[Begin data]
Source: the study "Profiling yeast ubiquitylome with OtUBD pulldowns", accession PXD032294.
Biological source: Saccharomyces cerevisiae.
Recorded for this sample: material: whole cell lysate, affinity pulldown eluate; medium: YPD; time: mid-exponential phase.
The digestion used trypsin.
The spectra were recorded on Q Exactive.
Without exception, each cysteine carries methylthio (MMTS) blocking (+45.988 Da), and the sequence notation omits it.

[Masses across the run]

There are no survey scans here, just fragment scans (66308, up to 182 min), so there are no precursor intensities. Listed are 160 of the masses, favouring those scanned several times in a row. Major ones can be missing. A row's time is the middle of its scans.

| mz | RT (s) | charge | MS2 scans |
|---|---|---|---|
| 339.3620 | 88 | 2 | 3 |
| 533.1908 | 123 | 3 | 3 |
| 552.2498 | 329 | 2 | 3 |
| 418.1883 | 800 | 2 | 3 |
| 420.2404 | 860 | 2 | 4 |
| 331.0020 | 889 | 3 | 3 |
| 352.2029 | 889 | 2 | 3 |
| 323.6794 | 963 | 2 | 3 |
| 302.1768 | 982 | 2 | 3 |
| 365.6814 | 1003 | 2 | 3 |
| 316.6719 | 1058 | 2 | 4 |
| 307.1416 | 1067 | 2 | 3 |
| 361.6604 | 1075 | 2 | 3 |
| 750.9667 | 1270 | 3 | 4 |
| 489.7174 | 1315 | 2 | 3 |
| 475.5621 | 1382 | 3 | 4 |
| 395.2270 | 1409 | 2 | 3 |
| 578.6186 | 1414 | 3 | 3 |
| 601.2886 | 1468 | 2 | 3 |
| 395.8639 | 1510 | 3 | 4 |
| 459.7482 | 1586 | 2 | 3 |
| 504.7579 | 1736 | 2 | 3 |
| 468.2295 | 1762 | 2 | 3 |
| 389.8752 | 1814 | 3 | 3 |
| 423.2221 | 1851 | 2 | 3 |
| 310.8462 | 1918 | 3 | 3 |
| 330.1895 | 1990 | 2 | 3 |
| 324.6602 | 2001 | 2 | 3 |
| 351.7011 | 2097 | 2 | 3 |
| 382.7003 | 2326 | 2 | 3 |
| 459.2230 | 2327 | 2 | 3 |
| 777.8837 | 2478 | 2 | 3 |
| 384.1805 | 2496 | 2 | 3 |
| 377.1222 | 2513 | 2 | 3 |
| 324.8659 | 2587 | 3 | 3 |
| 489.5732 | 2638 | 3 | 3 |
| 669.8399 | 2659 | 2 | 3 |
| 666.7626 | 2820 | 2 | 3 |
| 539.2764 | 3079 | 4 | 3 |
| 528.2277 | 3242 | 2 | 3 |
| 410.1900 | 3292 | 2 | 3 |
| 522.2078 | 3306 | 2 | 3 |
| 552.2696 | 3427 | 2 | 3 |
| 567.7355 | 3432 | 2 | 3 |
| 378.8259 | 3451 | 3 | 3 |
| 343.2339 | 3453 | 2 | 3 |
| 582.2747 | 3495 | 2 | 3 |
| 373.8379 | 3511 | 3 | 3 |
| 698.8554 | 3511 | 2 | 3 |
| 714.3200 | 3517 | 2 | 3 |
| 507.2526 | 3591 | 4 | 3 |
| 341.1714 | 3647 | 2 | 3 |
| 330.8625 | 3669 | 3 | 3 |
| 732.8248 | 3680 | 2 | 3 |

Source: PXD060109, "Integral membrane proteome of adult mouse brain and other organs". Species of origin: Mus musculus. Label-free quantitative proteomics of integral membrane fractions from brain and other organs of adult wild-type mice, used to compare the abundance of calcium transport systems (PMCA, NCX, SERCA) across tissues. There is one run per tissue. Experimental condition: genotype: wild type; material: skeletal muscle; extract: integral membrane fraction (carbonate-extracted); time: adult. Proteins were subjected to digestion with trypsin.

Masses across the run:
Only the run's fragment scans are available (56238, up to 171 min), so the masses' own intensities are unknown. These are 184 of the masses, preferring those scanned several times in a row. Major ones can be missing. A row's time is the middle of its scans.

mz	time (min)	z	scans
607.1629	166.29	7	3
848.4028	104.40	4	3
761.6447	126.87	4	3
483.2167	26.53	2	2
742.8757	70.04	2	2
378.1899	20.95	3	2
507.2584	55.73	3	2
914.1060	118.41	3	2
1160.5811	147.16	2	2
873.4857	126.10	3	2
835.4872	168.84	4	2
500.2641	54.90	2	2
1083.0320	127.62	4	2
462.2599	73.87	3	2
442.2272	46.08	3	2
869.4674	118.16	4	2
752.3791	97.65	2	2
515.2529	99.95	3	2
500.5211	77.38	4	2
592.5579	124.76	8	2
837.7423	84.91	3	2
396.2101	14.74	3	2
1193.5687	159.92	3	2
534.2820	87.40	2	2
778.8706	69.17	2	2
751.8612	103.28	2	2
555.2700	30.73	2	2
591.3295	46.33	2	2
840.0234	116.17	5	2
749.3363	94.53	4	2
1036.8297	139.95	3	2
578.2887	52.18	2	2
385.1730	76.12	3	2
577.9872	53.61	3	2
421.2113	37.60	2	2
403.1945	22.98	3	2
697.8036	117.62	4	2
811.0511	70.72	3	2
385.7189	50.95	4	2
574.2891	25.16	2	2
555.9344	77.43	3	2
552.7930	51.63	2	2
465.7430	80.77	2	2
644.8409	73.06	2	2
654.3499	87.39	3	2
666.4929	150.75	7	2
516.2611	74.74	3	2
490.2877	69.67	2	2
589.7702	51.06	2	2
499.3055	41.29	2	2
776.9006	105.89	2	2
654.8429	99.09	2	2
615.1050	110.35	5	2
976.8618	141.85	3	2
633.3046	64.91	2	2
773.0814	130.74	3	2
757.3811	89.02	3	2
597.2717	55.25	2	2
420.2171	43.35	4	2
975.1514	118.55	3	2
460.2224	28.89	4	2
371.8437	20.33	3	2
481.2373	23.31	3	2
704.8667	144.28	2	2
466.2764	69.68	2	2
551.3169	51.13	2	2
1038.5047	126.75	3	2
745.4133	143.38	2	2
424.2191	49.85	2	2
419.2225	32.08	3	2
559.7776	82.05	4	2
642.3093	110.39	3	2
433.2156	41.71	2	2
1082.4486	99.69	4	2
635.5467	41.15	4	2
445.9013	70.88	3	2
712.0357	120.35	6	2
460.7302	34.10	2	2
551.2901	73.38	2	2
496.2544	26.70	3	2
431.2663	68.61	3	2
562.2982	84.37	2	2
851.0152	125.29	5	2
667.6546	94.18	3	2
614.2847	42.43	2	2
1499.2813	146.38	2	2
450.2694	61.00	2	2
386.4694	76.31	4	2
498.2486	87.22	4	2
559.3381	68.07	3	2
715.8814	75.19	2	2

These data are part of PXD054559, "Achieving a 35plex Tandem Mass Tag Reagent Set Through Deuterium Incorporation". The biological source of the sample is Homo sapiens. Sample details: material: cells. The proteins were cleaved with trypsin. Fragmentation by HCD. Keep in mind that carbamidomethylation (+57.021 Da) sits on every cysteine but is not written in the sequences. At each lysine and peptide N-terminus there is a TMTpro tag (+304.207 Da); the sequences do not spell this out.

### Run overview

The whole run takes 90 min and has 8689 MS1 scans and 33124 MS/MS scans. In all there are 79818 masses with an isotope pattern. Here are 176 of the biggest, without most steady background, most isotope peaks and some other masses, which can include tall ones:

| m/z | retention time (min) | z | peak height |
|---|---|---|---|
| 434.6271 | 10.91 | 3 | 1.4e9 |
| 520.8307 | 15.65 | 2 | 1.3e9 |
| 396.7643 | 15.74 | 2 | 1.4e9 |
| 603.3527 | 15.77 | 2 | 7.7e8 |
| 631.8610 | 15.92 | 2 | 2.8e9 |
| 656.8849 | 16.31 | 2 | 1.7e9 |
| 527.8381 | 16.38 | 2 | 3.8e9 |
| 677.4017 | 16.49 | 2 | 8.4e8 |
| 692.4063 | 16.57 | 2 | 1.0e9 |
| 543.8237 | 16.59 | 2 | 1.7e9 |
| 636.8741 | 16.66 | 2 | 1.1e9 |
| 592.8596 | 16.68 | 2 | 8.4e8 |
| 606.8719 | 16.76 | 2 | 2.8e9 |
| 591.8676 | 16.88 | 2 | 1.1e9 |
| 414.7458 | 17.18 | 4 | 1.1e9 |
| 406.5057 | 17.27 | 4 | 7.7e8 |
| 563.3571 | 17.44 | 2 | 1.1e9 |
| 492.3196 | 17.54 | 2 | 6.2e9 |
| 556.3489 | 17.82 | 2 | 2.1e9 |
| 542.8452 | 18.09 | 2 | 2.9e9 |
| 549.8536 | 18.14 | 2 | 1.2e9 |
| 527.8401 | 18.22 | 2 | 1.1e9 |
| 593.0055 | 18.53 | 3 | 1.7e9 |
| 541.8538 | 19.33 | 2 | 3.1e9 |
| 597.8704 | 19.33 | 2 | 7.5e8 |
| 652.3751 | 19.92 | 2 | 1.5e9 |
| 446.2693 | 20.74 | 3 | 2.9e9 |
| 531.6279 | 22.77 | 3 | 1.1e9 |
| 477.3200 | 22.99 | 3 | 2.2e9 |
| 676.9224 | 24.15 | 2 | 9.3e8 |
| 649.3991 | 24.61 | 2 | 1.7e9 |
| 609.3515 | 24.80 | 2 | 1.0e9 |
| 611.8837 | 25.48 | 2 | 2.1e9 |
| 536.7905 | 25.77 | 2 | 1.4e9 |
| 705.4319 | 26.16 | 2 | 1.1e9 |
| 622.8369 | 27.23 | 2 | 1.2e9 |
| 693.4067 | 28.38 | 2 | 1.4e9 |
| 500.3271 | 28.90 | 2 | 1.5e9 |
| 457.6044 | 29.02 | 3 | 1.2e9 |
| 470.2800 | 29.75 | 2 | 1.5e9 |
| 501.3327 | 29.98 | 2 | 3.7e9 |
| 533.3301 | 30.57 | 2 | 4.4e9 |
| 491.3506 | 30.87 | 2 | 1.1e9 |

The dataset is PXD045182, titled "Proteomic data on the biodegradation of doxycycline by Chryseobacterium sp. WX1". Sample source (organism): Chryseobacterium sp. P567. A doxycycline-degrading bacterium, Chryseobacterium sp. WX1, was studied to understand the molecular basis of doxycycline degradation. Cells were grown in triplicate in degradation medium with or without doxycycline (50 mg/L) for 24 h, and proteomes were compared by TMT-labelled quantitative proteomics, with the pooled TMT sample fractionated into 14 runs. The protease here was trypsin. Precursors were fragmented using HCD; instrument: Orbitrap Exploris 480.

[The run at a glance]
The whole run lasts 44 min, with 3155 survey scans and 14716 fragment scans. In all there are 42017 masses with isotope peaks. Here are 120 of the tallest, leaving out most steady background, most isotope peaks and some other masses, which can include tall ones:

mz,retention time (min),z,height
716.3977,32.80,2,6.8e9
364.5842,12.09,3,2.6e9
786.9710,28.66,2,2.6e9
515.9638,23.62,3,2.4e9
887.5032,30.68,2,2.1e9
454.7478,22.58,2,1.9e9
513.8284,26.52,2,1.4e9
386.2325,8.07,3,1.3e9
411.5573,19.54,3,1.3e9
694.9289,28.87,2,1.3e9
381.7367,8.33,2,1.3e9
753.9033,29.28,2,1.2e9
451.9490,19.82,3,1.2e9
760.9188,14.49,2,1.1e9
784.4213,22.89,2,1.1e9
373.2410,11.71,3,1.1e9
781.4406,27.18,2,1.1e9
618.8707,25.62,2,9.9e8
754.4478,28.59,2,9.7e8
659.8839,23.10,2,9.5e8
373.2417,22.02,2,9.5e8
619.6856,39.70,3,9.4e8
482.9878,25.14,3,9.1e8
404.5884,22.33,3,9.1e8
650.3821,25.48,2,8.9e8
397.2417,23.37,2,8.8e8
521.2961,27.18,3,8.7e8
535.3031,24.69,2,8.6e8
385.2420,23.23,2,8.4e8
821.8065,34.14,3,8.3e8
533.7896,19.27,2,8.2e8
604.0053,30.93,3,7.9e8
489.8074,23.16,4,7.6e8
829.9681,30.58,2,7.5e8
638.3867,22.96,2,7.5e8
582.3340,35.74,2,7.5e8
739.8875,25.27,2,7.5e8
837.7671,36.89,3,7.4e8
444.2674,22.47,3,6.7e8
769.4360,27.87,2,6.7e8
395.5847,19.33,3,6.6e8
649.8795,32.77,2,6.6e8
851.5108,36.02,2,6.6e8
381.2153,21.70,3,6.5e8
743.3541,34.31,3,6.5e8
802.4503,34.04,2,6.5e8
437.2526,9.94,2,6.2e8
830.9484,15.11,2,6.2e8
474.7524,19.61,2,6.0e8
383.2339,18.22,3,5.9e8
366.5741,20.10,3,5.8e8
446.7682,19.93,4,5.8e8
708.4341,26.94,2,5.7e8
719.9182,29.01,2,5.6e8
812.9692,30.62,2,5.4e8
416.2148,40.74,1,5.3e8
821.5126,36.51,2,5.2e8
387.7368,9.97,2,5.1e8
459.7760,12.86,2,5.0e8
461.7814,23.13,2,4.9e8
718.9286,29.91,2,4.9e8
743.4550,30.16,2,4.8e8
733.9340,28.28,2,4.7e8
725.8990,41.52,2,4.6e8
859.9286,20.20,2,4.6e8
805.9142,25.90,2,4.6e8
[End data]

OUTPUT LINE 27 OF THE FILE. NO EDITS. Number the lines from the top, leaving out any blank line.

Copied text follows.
| 395.2270 | 1409 | 2 | 3 |